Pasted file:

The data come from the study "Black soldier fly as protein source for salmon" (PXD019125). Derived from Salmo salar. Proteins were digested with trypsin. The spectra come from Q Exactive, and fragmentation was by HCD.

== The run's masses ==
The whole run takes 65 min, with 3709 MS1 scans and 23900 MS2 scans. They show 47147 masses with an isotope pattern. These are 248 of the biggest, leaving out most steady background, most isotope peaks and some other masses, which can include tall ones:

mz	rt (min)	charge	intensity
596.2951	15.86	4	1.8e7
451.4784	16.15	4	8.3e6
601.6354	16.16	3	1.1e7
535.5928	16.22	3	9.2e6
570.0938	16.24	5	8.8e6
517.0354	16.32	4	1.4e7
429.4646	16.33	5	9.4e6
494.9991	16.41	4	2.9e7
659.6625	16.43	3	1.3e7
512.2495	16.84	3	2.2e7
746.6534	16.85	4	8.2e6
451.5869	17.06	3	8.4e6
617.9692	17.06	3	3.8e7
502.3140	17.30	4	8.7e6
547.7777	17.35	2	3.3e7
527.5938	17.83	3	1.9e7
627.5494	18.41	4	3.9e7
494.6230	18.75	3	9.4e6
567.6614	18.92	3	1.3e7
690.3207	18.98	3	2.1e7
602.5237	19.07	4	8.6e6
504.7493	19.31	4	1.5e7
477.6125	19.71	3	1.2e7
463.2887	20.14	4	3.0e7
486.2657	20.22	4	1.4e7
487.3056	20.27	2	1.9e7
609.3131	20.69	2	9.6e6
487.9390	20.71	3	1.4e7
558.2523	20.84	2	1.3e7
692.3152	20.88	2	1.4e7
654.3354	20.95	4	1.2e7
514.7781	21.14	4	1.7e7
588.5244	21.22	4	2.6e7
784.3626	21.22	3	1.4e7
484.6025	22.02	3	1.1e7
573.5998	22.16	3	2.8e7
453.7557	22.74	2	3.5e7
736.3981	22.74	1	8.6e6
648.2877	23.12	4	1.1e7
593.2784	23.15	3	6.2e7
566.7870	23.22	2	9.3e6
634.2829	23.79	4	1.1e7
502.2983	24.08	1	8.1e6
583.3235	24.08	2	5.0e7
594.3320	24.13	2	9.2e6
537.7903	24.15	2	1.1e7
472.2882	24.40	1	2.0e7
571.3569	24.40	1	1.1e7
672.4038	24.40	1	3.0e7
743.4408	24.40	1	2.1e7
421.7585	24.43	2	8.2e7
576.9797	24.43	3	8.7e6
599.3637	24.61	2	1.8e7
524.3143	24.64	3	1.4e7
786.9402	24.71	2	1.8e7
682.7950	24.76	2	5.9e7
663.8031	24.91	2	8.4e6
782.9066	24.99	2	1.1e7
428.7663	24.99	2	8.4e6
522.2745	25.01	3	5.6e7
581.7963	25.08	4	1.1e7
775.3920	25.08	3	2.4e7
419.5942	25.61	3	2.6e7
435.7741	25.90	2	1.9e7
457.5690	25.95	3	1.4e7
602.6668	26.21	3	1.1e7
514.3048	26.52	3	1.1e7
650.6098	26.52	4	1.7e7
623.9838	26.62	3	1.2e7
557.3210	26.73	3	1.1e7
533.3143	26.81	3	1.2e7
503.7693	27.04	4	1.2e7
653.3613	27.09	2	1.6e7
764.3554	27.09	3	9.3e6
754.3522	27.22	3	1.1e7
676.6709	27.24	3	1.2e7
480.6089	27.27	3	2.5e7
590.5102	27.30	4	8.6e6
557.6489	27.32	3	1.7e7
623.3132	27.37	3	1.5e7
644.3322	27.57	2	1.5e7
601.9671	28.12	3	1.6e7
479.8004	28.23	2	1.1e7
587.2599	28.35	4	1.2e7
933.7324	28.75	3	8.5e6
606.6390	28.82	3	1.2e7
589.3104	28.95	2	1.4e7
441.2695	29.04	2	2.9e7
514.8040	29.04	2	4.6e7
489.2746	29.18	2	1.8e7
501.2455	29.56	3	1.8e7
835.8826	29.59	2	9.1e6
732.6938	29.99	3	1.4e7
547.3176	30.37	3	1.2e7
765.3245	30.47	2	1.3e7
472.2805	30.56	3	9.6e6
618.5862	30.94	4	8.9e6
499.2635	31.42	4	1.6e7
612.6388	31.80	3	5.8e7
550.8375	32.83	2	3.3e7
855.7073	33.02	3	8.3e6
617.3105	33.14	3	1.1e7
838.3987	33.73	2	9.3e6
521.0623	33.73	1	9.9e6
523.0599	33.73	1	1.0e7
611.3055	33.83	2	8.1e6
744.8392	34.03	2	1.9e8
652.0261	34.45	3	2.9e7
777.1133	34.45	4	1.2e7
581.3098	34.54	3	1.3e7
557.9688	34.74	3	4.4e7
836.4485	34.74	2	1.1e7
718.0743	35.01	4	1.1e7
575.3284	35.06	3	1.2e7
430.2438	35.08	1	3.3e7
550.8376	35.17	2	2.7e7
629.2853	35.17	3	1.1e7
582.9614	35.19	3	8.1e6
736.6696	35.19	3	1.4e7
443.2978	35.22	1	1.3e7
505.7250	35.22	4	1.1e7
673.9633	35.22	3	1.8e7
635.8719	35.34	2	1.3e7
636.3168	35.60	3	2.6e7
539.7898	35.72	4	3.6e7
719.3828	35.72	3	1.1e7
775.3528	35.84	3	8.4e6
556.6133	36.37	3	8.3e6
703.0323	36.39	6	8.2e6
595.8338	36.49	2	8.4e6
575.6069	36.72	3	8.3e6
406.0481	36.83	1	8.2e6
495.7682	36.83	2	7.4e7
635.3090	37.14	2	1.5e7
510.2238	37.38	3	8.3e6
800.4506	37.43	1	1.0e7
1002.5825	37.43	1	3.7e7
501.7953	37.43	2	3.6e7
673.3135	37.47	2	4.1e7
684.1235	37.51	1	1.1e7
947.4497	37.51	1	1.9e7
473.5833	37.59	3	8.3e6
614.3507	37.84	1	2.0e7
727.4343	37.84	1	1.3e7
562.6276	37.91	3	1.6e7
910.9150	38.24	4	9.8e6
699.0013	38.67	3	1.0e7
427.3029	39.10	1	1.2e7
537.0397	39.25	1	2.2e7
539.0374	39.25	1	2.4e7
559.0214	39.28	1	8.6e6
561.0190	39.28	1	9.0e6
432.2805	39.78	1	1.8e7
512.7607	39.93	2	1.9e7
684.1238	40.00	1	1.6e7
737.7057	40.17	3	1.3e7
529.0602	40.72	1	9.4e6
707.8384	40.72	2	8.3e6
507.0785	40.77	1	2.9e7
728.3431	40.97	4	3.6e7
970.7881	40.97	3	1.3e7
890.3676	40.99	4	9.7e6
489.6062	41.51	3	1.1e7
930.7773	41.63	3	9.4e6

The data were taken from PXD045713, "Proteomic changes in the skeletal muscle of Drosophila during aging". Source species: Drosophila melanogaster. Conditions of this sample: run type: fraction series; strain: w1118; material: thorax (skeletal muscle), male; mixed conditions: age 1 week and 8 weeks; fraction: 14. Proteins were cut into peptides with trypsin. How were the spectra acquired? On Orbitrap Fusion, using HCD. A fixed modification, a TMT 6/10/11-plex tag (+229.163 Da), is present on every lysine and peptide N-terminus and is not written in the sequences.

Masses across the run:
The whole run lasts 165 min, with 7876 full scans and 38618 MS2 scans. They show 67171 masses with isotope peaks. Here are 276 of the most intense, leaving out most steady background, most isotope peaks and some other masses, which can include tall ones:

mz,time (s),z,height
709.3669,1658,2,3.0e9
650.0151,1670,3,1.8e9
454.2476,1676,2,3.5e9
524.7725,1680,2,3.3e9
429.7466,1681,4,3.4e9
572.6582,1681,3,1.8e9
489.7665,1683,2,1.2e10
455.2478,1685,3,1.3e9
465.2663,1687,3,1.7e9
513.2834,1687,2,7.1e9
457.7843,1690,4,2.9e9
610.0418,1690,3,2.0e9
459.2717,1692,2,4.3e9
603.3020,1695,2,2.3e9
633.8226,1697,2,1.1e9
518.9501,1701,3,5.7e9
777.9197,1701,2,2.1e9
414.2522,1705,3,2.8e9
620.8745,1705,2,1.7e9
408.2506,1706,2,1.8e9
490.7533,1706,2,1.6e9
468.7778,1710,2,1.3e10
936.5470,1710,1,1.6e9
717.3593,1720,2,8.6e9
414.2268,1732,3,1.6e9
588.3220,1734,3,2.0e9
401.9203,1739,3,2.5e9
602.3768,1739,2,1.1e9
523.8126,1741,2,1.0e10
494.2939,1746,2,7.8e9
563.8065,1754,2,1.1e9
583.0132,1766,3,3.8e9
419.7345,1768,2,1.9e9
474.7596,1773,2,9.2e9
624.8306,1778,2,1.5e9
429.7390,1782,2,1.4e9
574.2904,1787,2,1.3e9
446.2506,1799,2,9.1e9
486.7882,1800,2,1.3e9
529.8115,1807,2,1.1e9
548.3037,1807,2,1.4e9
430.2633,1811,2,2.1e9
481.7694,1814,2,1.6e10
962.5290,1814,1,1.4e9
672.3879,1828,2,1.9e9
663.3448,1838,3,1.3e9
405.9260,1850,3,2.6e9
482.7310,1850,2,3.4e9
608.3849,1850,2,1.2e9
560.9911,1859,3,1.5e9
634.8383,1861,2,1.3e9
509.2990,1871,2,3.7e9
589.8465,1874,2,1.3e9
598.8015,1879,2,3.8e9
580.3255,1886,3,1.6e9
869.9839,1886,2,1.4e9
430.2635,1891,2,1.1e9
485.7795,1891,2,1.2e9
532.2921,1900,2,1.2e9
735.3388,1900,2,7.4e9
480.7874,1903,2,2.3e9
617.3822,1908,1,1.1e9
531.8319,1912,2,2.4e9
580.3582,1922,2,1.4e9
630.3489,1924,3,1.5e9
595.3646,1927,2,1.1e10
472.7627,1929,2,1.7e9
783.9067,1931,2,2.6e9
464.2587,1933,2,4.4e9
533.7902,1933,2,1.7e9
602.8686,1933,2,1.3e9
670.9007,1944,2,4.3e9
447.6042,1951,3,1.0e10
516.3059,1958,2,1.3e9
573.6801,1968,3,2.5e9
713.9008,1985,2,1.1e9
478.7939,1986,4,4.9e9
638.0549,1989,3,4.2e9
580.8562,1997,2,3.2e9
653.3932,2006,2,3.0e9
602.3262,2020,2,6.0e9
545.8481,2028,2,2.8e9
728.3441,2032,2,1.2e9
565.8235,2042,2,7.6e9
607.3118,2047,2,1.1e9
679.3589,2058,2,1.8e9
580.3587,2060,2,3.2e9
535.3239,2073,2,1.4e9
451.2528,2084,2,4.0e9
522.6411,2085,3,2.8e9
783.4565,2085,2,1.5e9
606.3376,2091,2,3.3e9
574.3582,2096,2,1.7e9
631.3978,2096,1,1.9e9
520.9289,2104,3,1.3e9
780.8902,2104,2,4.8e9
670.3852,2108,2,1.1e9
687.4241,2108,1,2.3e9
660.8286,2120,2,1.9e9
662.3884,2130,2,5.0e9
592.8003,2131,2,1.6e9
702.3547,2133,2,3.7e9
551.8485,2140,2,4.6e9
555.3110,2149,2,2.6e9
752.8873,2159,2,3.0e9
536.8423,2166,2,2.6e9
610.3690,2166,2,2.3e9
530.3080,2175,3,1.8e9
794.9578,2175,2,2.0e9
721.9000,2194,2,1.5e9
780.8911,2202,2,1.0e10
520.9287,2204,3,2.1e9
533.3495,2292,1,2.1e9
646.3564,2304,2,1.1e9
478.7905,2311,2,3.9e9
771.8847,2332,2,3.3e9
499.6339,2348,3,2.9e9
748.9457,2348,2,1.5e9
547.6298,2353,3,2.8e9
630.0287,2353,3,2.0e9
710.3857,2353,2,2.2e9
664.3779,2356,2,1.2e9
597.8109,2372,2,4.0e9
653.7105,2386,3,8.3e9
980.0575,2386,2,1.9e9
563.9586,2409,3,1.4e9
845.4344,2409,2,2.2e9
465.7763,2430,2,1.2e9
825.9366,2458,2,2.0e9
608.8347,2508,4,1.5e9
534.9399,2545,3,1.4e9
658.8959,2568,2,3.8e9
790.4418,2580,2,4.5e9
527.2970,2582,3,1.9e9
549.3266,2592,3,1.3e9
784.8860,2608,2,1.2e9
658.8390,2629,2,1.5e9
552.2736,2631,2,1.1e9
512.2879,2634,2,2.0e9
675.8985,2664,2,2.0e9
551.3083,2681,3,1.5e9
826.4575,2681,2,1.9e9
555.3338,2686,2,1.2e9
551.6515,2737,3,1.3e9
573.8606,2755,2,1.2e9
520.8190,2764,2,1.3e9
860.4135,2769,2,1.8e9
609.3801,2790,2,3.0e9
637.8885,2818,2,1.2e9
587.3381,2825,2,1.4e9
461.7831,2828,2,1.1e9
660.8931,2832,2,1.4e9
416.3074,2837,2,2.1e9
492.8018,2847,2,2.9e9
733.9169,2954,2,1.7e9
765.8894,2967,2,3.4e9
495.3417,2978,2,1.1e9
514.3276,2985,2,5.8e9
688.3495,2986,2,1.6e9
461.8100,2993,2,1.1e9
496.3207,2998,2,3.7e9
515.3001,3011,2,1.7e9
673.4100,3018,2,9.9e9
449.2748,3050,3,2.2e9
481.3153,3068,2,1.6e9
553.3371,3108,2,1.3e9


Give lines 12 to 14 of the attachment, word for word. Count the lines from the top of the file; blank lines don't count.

494.9991	16.41	4	2.9e7
659.6625	16.43	3	1.3e7
512.2495	16.84	3	2.2e7